Leukemia: Cancer of the Blood and Lymphoid Tissue
Leukemia is the tenth most common cancer in the general public and the ninth most common cancer in the population exposed to the 9/11 toxins. Leukemia results in more than 61,000 new diagnoses a year and more than 23,000 deaths, including almost 1,000 cases that the World Trade Center Health Program certified as related to the 9/11 dust and fumes. It is among the most common childhood cancers, but it occurs more frequently in adults. It is both more common and more deadly in males than females. It is also most often diagnosed in people over 55.
Leukemia is one of many cancers linked to exposure to the toxic dust plume that enveloped Lower Manhattan when the World Trade Center towers collapsed after the terror attacks on 9/11. Researchers now say that World Trade Center first responders have a significantly increased chance of acquiring leukemia.
Study Notes Increased Genetic Mutations That Lead to Blood Cancers in WTC Responders
Scientists from Vanderbilt-Ingram Cancer Center (VICC) collaborated with researchers from New York to produce a study to determine if first responders from the World Trade Center have more genetic mutations that increase their risk of acquiring blood cancers, specifically leukemia. The study reportedly began when the FDNY Chief Medical Officer, Dr. David Prezant, became concerned over the number of firefighters diagnosed with cancer after their annual physicals at younger ages than expected.
The study used BioVU, Vanderbilt’s biorepository of DNA extracted from blood discarded after routine physical testing. The scientists were able to find DNA from 203 Nashville firefighters and 52 firefighters recruited to provide their DNA at the annual convention of the International Association of Firefighters. The DNA from this group of 255 firefighters not present at Ground Zero served as a control group compared to the DNA of 481 responders exposed to 9/11 toxins.
The study published in Nature Medicine in March 2022 revealed that 6.7 percent of the firefighters in the control group had clonal hematopoiesis. By comparison, clonal hematopoiesis appeared in 10 percent of the WTC-exposed responders.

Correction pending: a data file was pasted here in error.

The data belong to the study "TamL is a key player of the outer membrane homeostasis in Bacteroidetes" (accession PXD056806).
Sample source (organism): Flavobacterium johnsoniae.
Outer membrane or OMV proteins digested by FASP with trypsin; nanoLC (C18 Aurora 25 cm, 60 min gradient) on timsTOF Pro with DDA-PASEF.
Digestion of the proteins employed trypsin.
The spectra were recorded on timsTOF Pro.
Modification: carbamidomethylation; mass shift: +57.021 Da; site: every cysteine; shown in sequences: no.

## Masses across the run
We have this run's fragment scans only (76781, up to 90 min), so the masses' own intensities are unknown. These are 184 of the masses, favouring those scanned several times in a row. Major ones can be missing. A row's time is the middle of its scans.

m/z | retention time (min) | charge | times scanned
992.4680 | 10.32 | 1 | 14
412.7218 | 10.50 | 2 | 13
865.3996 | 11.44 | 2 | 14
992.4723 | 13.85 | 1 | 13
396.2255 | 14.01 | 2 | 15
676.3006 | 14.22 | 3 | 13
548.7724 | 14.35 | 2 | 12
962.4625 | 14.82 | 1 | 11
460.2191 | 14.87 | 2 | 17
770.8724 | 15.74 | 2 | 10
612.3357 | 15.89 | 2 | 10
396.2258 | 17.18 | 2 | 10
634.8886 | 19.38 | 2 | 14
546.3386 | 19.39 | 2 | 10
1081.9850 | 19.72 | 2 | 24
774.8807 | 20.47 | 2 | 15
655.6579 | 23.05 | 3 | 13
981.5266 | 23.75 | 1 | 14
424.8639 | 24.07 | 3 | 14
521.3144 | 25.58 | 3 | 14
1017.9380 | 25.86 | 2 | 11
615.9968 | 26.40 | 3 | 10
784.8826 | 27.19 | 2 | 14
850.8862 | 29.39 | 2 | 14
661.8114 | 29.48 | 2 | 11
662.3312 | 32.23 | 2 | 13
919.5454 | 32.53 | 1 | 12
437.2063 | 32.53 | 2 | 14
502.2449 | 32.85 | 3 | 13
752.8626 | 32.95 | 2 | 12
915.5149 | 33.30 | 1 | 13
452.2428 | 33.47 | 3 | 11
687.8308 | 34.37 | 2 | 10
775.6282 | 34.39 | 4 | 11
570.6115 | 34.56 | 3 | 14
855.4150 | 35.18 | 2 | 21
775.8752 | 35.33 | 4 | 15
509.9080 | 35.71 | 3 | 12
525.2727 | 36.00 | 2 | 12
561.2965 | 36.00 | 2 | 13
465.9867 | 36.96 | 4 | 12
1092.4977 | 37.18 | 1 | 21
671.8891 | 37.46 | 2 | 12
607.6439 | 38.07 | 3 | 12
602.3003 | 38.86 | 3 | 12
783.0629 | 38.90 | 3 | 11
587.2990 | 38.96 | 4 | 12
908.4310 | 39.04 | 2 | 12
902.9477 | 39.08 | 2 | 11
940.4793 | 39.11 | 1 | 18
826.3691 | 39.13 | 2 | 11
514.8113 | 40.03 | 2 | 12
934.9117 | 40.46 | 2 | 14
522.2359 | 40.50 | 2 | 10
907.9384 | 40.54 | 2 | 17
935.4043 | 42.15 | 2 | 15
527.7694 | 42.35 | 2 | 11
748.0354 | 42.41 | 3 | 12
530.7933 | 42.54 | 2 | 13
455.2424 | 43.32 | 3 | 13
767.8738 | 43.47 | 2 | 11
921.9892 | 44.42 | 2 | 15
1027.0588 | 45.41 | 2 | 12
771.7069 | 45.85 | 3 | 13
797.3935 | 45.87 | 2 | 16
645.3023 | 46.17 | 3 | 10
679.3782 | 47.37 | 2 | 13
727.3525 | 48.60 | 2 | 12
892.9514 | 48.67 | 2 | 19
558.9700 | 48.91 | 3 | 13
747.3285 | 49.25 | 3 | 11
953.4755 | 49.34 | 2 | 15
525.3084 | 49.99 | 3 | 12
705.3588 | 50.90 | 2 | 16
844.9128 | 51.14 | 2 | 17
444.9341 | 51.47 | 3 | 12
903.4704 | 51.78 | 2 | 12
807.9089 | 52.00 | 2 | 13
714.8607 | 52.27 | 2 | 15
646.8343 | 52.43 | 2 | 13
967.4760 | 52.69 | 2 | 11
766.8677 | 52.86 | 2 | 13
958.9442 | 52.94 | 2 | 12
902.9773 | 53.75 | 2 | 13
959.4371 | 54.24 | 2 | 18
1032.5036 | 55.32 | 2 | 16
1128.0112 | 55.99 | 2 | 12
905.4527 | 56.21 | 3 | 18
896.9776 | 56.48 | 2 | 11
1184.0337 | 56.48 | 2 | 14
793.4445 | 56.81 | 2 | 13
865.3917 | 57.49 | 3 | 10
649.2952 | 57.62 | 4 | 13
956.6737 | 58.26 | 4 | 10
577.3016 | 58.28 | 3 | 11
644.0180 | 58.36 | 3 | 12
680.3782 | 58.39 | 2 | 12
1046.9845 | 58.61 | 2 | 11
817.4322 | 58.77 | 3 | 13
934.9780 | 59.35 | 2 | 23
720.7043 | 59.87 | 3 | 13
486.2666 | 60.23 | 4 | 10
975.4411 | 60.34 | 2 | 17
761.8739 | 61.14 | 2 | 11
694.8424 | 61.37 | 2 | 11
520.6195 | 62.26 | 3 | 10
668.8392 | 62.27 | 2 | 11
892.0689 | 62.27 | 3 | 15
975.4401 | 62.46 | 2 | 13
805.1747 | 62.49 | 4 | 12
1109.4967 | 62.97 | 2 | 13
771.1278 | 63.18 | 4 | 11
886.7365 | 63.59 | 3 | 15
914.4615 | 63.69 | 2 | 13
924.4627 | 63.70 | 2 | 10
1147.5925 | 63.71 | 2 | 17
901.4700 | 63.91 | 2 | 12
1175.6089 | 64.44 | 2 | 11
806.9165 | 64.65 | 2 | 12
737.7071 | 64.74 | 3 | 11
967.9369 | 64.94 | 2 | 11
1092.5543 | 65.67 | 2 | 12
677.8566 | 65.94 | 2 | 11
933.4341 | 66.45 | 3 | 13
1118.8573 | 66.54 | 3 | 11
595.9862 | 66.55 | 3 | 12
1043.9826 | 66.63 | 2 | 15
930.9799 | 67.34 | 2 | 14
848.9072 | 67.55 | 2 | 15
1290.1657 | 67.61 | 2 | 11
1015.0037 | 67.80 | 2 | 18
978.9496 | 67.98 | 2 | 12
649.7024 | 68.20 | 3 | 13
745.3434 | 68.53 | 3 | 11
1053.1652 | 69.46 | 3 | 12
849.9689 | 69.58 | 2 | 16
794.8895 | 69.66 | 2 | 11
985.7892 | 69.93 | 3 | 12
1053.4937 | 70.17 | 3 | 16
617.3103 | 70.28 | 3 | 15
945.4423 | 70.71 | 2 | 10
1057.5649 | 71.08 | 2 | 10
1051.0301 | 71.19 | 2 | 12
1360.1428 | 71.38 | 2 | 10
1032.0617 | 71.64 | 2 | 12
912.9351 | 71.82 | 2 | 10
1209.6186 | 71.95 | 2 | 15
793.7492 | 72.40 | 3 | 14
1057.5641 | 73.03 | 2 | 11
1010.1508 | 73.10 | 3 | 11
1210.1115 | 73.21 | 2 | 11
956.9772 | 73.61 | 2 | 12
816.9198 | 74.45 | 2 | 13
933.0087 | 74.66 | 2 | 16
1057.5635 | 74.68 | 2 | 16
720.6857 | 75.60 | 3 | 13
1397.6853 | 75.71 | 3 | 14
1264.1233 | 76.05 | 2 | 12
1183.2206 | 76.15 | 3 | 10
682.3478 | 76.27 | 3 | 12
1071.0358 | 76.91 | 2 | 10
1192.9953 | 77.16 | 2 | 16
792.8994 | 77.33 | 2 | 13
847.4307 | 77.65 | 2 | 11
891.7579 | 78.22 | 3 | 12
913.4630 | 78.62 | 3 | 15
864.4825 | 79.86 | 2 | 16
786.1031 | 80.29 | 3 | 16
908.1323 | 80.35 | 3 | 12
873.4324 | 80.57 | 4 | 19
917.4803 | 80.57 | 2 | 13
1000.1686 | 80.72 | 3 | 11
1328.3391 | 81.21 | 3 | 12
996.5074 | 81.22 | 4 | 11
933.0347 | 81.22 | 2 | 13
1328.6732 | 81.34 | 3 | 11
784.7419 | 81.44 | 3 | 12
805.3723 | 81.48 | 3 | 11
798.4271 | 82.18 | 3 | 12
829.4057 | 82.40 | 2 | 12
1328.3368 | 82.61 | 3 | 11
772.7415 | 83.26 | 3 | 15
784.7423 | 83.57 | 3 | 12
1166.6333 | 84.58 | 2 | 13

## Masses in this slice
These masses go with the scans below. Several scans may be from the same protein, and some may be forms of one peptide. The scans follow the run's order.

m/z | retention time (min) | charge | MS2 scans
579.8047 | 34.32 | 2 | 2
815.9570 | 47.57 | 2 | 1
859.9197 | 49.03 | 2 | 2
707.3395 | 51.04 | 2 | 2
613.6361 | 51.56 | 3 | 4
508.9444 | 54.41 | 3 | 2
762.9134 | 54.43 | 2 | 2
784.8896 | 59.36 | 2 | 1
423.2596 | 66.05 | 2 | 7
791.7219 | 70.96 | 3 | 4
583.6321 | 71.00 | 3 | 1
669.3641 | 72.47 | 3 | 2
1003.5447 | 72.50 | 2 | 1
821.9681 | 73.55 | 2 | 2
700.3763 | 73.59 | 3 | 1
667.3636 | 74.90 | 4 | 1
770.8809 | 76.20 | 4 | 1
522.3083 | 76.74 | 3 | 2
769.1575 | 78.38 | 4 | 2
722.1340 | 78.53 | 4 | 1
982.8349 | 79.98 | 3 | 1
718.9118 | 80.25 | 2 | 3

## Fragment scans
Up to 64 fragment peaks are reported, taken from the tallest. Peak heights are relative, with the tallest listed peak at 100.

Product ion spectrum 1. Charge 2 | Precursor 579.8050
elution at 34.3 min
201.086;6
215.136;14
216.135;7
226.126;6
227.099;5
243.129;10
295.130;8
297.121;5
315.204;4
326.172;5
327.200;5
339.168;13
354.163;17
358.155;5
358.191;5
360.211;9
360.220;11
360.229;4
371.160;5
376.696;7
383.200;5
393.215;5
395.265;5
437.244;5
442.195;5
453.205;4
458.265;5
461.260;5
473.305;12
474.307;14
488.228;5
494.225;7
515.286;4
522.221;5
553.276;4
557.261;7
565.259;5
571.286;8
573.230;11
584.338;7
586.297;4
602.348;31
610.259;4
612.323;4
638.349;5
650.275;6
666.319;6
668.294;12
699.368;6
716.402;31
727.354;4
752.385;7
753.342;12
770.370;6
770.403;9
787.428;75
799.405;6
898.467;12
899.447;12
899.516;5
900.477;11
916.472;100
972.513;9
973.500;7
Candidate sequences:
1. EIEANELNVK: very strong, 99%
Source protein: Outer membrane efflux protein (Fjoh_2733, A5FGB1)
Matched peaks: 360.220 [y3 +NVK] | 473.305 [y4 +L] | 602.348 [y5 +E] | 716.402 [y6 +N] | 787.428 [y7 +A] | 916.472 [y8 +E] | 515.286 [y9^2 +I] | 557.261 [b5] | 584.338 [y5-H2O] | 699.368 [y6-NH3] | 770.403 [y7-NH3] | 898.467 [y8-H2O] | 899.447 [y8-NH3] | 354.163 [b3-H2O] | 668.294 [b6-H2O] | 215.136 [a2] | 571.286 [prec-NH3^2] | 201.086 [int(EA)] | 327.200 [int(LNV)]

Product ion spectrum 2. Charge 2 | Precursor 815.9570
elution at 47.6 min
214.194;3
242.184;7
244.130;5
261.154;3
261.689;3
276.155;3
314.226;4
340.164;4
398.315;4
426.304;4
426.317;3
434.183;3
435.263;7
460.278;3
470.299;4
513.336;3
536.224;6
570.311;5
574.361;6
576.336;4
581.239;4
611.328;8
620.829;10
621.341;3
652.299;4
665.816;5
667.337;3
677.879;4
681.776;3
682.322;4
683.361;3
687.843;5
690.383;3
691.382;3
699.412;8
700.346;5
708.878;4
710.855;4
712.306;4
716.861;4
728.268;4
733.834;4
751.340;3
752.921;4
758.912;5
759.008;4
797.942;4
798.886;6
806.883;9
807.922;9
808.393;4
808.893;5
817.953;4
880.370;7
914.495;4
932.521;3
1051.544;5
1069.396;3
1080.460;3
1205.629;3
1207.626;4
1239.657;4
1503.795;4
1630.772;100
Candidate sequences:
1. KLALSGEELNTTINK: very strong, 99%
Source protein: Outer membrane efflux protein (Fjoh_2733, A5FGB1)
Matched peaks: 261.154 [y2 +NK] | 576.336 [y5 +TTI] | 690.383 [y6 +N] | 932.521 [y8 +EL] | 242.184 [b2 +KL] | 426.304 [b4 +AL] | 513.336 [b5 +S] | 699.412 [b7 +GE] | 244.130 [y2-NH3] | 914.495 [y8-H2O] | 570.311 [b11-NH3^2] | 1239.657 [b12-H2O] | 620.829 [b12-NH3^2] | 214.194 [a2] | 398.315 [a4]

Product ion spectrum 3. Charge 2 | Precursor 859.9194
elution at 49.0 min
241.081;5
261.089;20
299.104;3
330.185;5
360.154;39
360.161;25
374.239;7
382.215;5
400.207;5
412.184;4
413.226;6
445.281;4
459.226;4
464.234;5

In addition to studying human DNA, researchers also exposed mice to particulate matter found in the WTC dust in a dosage thought to be similar to that experienced by responders at Ground Zero on 9/11. They discovered that the bodies of the mice incurred a significant expansion of hematopoietic cells after 30 days of exposure.
What is Clonal Hematopoiesis?
Clonal hematopoiesis (CH) occurs when a hematopoietic stem cell—an immature cell that can develop into all types of blood cells, including white blood cells, red blood cells, or platelets—begins making cells with a different genetic pattern than the rest of the body’s blood cells. There is no single reason why CH occurs, but the common risk factors that increase the likelihood of CH include getting older, being male, being white, and smoking. In addition to elevating the risk of developing blood cancer, CH can also result in a higher incidence of cardiovascular disease.
What Do These Results Mean?
An individual who develops CH will not necessarily be diagnosed with leukemia or other blood cancer types, or cardiovascular disease. Additionally, there is currently no routine testing for the condition, and there is no treatment for it unless it progresses to blood cancer.
However, the study’s authors concluded that the particulate matter exposed to the 9/11 responders could increase the mutational burden beyond what normally occurs due to aging and make those responders more likely to develop leukemia.
When controlling for age, sex, and race or ethnicity, the researchers discovered that the risk of CH was two to three times higher for the WTC responders than it was for the control group.
The researchers are continuing their work with additional studies about particulate matter and its effects on the mechanism of blood cancer development.